PBMC (4 × 105 per well) or purified γδ T cells (0.5–1 × 105 per well) with or without purified monocytes (1 × 105 per well) were cultured in wells of 96-well round bottom microtiter plates (Nunc; Thermo Fisher Scientific, Waldham, MA, USA). Complete culture medium was RPMI 1640 (Thermo Fisher Scientific) supplemented with antibiotics (100 U/mL penicillin, 100 µg/mL streptomycin) and 10% of heat-inactivated low endotoxin fetal bovine serum (Bio&Sell, Feucht, Germany). Where indicated, cell cultures were supplemented with 10 ng/mL of IL-1β, 10 ng/mL of IL-12, 20 ng/mL of IL-18, or 5 µg/mL of neutralizing anti-cytokine antibodies. Vγ9Vδ2 T-cell lines were established from PBMC containing 2–3% CD3+Vδ2+ γδ T cells as described31. Briefly, PBMC were stimulated with 2.5 μM zoledronate (Novartis) and 50 IU/mL IL-2. IL-2 was added every other day, and cultures were split on day 7 and day 9. After 12 days, such γδ T-cell lines contained > 90% CD3+Vδ2+ γδ T cells. γδ T-cell lines were seeded at 2 × 105 cells per well in complete medium supplemented with 10 IU/mL IL-2. Cell cultures were stimulated or not with TLR ligands in the absence or additional presence of 1 nM HMBPP, and were incubated for 24 h at 370C in a humidified atmosphere of 5% CO2 in air. For measurement of intracellular cytokines, 3 μM monensin was added during the last 4 h to prevent cytokine secretion.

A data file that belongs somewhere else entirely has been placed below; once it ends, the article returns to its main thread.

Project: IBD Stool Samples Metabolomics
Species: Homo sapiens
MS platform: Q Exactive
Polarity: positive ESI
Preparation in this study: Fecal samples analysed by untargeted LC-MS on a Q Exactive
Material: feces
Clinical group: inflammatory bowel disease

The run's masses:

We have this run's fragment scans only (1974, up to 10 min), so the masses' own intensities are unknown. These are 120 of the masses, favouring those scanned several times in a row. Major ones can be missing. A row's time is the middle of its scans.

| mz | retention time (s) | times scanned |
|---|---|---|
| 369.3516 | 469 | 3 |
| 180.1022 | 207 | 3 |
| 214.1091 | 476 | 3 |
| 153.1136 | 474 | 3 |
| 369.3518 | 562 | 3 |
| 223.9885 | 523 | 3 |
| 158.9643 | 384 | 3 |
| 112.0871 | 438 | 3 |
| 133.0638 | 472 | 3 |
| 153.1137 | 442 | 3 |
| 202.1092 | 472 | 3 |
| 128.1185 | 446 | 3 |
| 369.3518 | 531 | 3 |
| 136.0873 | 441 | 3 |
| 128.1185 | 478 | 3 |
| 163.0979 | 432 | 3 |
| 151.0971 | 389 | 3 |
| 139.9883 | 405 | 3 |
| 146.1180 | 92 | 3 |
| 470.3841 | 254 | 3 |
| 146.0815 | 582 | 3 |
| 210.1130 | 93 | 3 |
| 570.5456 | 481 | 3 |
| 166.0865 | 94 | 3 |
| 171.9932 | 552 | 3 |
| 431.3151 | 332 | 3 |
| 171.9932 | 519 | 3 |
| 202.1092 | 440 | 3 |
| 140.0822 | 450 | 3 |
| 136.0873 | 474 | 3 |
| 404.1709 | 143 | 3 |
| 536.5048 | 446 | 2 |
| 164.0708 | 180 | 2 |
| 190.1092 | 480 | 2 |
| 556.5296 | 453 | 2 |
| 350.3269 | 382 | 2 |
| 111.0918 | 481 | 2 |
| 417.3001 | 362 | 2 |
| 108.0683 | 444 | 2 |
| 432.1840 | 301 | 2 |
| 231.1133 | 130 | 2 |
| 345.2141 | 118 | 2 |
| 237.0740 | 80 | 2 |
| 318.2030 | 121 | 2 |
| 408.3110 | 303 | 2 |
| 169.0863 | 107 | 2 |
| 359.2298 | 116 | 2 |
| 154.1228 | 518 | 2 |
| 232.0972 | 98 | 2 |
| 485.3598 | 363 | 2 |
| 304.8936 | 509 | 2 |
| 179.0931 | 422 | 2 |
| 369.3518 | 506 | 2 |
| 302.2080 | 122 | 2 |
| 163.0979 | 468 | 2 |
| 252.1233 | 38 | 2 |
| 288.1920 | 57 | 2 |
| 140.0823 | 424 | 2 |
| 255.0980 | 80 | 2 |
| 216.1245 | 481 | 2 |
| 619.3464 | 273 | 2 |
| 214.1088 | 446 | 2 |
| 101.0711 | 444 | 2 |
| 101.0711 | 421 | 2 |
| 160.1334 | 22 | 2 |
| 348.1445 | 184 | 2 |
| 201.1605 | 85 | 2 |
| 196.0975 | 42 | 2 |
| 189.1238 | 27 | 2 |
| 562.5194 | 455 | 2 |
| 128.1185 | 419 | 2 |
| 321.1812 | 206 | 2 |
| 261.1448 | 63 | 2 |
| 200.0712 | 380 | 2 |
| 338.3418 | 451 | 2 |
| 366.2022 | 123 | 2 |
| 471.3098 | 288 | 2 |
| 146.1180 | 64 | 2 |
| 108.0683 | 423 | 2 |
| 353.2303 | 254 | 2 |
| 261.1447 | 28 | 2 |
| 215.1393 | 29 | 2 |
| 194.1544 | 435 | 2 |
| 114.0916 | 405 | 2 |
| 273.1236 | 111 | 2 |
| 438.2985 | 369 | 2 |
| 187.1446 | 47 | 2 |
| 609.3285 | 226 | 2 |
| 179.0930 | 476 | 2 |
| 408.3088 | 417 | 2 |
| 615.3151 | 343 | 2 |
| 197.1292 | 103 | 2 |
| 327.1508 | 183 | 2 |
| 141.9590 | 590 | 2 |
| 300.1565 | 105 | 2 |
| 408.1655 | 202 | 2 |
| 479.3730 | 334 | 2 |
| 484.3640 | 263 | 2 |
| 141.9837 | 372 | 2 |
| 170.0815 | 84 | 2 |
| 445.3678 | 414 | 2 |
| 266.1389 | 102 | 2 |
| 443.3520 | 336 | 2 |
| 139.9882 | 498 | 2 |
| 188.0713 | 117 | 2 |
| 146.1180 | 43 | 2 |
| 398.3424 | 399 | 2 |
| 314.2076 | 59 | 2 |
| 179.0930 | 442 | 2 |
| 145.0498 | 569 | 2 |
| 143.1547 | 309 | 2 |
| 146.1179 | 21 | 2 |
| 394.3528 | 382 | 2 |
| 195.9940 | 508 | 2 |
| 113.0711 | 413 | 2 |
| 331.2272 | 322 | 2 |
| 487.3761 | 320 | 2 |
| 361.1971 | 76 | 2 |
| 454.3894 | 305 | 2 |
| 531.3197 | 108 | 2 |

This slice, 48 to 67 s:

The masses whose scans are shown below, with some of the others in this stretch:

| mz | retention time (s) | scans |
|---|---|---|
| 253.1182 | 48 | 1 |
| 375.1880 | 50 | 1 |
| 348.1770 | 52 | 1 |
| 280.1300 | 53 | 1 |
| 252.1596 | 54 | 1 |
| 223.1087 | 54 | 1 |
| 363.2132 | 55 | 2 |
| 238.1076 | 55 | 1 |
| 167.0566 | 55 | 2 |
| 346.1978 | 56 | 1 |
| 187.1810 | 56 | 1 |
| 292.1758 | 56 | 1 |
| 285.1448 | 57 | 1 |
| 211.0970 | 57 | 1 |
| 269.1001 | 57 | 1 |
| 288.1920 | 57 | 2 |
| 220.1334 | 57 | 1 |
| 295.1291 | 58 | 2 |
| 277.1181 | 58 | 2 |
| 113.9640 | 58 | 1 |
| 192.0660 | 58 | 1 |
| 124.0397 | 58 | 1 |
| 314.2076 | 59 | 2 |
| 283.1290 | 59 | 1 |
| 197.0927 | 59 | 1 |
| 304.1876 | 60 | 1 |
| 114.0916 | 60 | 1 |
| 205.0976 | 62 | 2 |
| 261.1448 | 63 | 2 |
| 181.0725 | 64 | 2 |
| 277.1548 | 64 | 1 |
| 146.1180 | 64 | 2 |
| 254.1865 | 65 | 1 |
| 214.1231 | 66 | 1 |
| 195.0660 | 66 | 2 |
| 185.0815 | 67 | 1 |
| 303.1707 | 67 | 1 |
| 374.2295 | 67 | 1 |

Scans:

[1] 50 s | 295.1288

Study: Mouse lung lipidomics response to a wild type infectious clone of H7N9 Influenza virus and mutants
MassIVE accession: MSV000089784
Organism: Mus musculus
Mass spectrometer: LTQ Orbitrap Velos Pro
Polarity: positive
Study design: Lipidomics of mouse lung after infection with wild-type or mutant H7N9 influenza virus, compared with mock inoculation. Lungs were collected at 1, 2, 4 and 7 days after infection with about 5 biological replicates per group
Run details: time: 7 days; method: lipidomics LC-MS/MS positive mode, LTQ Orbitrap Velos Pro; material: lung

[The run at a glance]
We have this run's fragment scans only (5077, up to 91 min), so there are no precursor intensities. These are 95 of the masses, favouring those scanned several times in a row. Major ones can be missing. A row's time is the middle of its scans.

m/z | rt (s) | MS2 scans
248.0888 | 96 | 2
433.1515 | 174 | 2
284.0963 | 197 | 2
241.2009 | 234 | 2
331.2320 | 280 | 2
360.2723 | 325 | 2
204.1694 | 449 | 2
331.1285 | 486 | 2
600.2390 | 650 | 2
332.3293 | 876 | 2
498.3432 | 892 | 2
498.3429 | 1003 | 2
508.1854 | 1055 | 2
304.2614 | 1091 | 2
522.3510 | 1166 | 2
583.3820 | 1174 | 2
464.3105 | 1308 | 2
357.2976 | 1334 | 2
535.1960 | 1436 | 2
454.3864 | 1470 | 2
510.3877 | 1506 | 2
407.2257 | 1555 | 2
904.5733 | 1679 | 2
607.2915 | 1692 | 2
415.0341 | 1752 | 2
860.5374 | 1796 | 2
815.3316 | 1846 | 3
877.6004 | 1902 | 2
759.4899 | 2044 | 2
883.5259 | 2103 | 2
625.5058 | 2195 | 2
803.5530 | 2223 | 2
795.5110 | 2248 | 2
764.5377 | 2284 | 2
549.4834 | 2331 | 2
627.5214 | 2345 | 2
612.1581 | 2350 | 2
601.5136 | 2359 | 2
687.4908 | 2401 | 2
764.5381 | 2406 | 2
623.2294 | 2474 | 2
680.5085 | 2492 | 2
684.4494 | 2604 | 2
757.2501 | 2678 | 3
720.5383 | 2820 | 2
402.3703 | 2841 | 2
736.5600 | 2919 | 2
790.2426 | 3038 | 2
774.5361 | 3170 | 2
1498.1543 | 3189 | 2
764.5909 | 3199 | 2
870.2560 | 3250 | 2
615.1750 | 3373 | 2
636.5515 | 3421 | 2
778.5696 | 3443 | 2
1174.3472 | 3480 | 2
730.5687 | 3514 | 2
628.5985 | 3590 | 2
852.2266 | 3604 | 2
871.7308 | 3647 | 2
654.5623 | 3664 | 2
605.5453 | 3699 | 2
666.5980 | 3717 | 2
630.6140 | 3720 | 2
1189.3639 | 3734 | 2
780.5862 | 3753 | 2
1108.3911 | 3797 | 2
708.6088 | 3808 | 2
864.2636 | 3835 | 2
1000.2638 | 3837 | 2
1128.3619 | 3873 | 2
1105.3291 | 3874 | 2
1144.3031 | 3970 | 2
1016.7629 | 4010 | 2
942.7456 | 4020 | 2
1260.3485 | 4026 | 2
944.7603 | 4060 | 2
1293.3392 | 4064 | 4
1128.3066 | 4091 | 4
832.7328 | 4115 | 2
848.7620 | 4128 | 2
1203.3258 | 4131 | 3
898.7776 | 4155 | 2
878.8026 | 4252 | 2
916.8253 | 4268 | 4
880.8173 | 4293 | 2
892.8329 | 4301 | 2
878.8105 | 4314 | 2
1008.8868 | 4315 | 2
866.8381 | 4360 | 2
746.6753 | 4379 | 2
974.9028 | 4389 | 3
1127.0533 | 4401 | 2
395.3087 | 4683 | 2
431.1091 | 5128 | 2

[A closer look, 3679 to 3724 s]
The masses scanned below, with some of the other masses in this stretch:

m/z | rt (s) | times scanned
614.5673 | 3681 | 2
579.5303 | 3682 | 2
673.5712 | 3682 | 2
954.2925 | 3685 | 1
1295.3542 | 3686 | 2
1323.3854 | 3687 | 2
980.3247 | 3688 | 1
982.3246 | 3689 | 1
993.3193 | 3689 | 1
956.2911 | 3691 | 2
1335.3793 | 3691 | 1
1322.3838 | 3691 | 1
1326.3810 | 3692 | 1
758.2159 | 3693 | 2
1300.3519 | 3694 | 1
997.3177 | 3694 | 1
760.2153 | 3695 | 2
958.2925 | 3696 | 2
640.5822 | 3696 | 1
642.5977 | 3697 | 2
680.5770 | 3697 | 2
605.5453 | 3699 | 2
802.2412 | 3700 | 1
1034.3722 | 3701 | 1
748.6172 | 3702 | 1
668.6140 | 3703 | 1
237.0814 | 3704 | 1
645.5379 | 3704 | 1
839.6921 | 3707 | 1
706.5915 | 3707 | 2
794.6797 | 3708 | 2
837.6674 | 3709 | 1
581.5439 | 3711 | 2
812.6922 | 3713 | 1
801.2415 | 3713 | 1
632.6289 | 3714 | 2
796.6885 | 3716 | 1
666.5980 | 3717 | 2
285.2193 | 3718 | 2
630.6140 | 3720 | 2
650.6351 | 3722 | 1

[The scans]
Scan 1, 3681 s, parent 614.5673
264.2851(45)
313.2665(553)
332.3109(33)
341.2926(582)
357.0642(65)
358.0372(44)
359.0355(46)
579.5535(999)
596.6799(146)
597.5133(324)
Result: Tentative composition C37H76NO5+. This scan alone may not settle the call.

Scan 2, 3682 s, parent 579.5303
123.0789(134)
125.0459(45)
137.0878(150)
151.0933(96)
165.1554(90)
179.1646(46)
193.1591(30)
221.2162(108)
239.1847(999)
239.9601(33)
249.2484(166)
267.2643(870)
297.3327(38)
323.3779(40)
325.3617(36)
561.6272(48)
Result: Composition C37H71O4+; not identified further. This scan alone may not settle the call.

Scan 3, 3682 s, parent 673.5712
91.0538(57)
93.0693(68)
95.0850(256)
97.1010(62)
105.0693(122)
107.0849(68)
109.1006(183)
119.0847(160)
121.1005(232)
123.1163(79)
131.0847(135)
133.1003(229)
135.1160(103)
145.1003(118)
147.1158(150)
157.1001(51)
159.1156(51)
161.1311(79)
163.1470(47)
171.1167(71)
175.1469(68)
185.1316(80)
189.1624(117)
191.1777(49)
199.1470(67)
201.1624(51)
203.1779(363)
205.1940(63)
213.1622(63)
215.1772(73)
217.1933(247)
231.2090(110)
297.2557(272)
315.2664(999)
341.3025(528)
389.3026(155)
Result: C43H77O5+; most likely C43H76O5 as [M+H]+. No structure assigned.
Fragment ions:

Flow cytometry